• In a cross-sectional study that looked at whether cognitive (Wechsler Intelligence Scale for Children-Fifth Edition) and academic (Kaufman Test of Educational Achievement-Third Edition) subtests were equally valid when given via teleassessment or in-person to clinically referred youth, the results showed that both methods were equally valid. There were no important score differences in referred pediatric patients (Hamner T. et al., 2021).
  • In a recent study utilizing the Kaufman Brief Intelligence Test–2nd Edition Revised (KBIT-2 Revised; Kaufman and Kaufman 2022), an assessment often used to estimate cognitive abilities, results revealed no differences between the remote and in-person administration of the assessment (Mulligan et al., 2023).
  • During the creation of the KBIT-2 Revised, three studies were conducted to establish the test norms when administered remotely and in person (Mulligan et al., 2023):
    • Study 1: 34 demographically matched pairs of children aged 4-5 were randomly assigned to either in-person or remote administration of the KBIT-2 Revised.
    • Study 2: A sample of 262 children aged 6-16 who were administered the KBIT-2 in 2020 were compared to a sample of 108 children who were administered the KBIT-2 Revised in 2017.
    • Study 3: A sample of 108 examinees aged 6-89 who were administered the KBIT-2 Revised in 2022 were compared to a sample of 34 demographically matched pairs of examinees who were administered the KBIT-2 Revised in 2022.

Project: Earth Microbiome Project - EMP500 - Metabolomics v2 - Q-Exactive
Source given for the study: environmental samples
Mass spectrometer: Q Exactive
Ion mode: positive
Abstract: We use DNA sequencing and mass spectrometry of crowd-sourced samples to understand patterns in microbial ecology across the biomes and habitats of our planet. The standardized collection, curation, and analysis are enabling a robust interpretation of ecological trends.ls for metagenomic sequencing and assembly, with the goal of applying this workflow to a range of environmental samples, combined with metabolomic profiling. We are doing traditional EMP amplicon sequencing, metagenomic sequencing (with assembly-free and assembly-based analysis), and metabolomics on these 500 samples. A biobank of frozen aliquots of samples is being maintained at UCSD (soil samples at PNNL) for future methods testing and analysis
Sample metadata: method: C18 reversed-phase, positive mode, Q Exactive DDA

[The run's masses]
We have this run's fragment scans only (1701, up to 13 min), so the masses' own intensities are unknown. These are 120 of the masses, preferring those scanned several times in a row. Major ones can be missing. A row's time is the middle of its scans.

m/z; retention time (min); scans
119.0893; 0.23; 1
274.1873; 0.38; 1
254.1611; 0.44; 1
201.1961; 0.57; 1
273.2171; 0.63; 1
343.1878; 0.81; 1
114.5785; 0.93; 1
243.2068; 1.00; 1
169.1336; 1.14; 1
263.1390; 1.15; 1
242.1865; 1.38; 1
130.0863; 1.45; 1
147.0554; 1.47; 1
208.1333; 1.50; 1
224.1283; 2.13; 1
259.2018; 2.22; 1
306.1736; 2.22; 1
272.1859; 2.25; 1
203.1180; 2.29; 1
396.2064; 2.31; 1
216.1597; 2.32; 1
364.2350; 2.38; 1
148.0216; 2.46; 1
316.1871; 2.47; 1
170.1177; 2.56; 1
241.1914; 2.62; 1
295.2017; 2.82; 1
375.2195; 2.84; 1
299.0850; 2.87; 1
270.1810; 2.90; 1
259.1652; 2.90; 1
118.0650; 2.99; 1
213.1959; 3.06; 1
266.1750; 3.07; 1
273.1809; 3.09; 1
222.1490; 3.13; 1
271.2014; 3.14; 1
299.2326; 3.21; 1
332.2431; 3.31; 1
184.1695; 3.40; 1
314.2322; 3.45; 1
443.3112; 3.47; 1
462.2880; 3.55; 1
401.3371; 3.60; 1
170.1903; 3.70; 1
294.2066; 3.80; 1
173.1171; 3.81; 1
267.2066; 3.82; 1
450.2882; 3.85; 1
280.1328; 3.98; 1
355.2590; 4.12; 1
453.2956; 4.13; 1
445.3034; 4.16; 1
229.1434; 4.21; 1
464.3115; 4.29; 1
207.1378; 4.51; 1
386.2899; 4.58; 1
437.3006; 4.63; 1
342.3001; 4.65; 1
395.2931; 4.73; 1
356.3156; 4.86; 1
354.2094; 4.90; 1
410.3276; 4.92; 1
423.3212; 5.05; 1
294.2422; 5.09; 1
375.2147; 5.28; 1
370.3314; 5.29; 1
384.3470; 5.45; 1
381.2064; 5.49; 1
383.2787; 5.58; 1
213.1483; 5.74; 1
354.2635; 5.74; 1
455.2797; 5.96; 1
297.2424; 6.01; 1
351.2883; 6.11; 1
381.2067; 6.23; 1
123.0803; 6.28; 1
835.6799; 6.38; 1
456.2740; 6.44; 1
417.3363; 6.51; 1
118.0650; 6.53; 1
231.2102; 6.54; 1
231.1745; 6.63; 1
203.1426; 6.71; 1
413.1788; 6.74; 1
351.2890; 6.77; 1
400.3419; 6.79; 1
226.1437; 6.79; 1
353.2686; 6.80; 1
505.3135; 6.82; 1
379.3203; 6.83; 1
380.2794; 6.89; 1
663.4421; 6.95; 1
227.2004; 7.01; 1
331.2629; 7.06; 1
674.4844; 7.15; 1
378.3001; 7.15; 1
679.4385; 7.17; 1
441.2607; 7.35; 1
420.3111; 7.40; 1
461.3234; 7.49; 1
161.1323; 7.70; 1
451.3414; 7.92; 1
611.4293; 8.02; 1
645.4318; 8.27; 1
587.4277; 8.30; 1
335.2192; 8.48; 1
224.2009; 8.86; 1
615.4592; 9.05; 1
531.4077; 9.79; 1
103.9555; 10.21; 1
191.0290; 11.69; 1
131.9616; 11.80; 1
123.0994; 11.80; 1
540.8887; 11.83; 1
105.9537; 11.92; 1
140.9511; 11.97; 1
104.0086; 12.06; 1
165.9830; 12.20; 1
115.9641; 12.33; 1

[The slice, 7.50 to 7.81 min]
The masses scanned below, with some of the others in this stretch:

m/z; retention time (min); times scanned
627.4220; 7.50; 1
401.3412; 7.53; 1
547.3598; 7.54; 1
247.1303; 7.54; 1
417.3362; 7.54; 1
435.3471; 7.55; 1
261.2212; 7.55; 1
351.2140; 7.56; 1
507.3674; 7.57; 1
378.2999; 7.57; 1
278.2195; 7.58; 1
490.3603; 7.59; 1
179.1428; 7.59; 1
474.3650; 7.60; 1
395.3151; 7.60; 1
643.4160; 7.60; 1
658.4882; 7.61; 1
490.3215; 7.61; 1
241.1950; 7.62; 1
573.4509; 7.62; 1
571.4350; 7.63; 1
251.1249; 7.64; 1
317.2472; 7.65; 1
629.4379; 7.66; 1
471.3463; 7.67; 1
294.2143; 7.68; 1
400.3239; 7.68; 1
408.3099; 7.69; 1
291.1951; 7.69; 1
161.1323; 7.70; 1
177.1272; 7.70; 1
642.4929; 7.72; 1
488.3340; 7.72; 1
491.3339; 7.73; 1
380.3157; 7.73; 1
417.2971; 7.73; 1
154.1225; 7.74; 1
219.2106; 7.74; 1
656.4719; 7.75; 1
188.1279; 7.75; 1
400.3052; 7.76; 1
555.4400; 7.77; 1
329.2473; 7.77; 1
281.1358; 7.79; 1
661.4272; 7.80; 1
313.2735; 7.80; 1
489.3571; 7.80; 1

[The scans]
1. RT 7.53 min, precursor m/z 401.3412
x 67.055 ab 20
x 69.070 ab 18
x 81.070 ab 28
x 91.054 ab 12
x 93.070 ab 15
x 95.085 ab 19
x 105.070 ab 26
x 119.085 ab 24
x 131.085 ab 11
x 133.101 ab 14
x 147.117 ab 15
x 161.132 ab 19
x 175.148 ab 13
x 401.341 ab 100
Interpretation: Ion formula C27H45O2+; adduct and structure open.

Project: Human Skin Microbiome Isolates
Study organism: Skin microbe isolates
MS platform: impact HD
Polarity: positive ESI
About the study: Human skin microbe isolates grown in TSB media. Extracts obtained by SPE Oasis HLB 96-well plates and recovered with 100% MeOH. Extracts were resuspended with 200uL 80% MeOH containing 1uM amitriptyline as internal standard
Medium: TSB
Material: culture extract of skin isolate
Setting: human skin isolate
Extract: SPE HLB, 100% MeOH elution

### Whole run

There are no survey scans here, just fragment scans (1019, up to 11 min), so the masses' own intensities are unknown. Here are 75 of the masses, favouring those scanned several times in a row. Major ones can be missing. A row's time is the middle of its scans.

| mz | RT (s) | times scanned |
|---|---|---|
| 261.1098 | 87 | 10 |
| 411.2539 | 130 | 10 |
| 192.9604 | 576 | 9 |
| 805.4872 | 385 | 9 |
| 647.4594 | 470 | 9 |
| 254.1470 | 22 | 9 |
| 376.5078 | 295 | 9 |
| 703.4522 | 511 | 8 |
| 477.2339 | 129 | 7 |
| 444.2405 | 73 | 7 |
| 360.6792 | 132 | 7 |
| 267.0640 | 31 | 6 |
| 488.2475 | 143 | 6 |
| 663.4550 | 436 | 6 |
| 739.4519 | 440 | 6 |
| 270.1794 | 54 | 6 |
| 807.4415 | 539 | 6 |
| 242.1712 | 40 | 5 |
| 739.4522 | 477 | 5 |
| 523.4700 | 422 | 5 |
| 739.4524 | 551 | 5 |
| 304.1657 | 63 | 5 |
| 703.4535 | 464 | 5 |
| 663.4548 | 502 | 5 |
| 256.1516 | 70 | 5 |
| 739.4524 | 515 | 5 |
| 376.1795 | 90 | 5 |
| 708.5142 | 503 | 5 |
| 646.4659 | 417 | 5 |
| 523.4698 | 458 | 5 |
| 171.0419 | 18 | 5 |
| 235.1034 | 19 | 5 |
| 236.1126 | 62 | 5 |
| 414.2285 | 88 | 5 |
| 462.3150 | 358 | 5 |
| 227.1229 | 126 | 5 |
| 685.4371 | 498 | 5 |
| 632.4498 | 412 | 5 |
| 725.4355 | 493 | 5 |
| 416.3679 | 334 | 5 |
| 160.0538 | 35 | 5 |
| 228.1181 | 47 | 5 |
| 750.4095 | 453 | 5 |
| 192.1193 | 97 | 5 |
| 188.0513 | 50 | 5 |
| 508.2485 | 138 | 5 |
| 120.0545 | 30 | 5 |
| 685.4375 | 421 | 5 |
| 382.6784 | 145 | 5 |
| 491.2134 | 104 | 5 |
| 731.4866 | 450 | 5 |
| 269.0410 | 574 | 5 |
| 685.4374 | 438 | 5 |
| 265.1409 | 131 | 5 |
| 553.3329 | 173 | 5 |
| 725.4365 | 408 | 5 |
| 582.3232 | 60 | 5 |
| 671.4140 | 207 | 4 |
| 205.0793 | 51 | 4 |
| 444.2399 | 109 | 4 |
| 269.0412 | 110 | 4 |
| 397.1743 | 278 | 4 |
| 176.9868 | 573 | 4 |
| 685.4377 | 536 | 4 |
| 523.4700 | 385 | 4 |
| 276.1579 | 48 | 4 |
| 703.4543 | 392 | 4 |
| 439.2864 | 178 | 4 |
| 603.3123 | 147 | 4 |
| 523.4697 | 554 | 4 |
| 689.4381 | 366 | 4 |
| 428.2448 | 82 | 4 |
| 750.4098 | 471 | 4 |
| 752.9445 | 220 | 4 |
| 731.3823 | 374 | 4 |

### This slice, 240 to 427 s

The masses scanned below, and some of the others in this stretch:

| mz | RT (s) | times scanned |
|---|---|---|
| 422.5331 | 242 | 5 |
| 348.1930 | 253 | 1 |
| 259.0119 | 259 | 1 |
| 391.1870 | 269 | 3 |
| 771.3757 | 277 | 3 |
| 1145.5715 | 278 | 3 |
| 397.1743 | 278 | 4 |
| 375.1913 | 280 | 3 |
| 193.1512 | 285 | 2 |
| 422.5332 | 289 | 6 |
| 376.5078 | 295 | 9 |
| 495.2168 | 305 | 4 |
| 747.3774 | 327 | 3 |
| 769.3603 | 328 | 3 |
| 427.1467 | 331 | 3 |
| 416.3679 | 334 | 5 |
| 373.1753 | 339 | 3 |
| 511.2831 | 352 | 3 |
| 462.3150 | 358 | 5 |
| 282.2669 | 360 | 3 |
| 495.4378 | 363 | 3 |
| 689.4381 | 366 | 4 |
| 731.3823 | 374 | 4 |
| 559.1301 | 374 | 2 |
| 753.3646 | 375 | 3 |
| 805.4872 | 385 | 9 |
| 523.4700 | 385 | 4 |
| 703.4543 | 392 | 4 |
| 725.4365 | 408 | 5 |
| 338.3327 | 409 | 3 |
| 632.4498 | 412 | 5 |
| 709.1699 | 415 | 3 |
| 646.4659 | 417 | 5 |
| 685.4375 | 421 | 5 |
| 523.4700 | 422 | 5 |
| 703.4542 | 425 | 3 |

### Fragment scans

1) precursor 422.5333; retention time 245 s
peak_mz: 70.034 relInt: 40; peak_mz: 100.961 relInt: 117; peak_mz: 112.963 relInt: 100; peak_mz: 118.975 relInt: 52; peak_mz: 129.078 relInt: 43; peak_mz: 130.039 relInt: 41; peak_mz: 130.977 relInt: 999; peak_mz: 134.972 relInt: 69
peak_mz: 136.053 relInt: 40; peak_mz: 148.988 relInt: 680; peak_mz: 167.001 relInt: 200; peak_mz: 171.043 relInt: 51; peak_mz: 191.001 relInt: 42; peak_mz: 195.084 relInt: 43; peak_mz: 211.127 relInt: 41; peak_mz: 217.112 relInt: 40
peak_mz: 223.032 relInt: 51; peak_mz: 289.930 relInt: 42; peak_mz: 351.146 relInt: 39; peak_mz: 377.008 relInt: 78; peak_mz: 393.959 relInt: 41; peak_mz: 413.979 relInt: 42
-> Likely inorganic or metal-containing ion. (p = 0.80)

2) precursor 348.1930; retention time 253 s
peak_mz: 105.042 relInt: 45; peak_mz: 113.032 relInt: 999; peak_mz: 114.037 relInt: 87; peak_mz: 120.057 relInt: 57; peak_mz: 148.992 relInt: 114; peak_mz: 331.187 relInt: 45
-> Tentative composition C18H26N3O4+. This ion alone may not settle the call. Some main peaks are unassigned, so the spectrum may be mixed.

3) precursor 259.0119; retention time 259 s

The results showed that there were no significant differences between the two groups within each study in terms of their KBIT-2 Revised scores. Notably, this is the inaugural tool to establish standards gathered through remote assessments, with a strong and sizable group of participants. This sets a positive direction for the advancement of remote assessment methods.

Telepractioner & Teleprofessional Standards

Ensuring that practitioners are adequately prepared and competent in conducting remote assessments is paramount to the implementation and outcomes of teleservices. Acknowledging ASHA, AOTA, and NASP’s guidelines regarding the provision of teleservices, to ensure service quality and uphold professionalism and competency, telepractitioners and teleprofessionals should:

  • Remain aware of licensure/certification requirements and ensure appropriate licensure/certification in the state where they are practicing as well as where the student resides.
  • Adhere to all professional ethics, standards, policies, and positions.
  • Obtain professional development to ensure their own competency in the delivery of teleservices.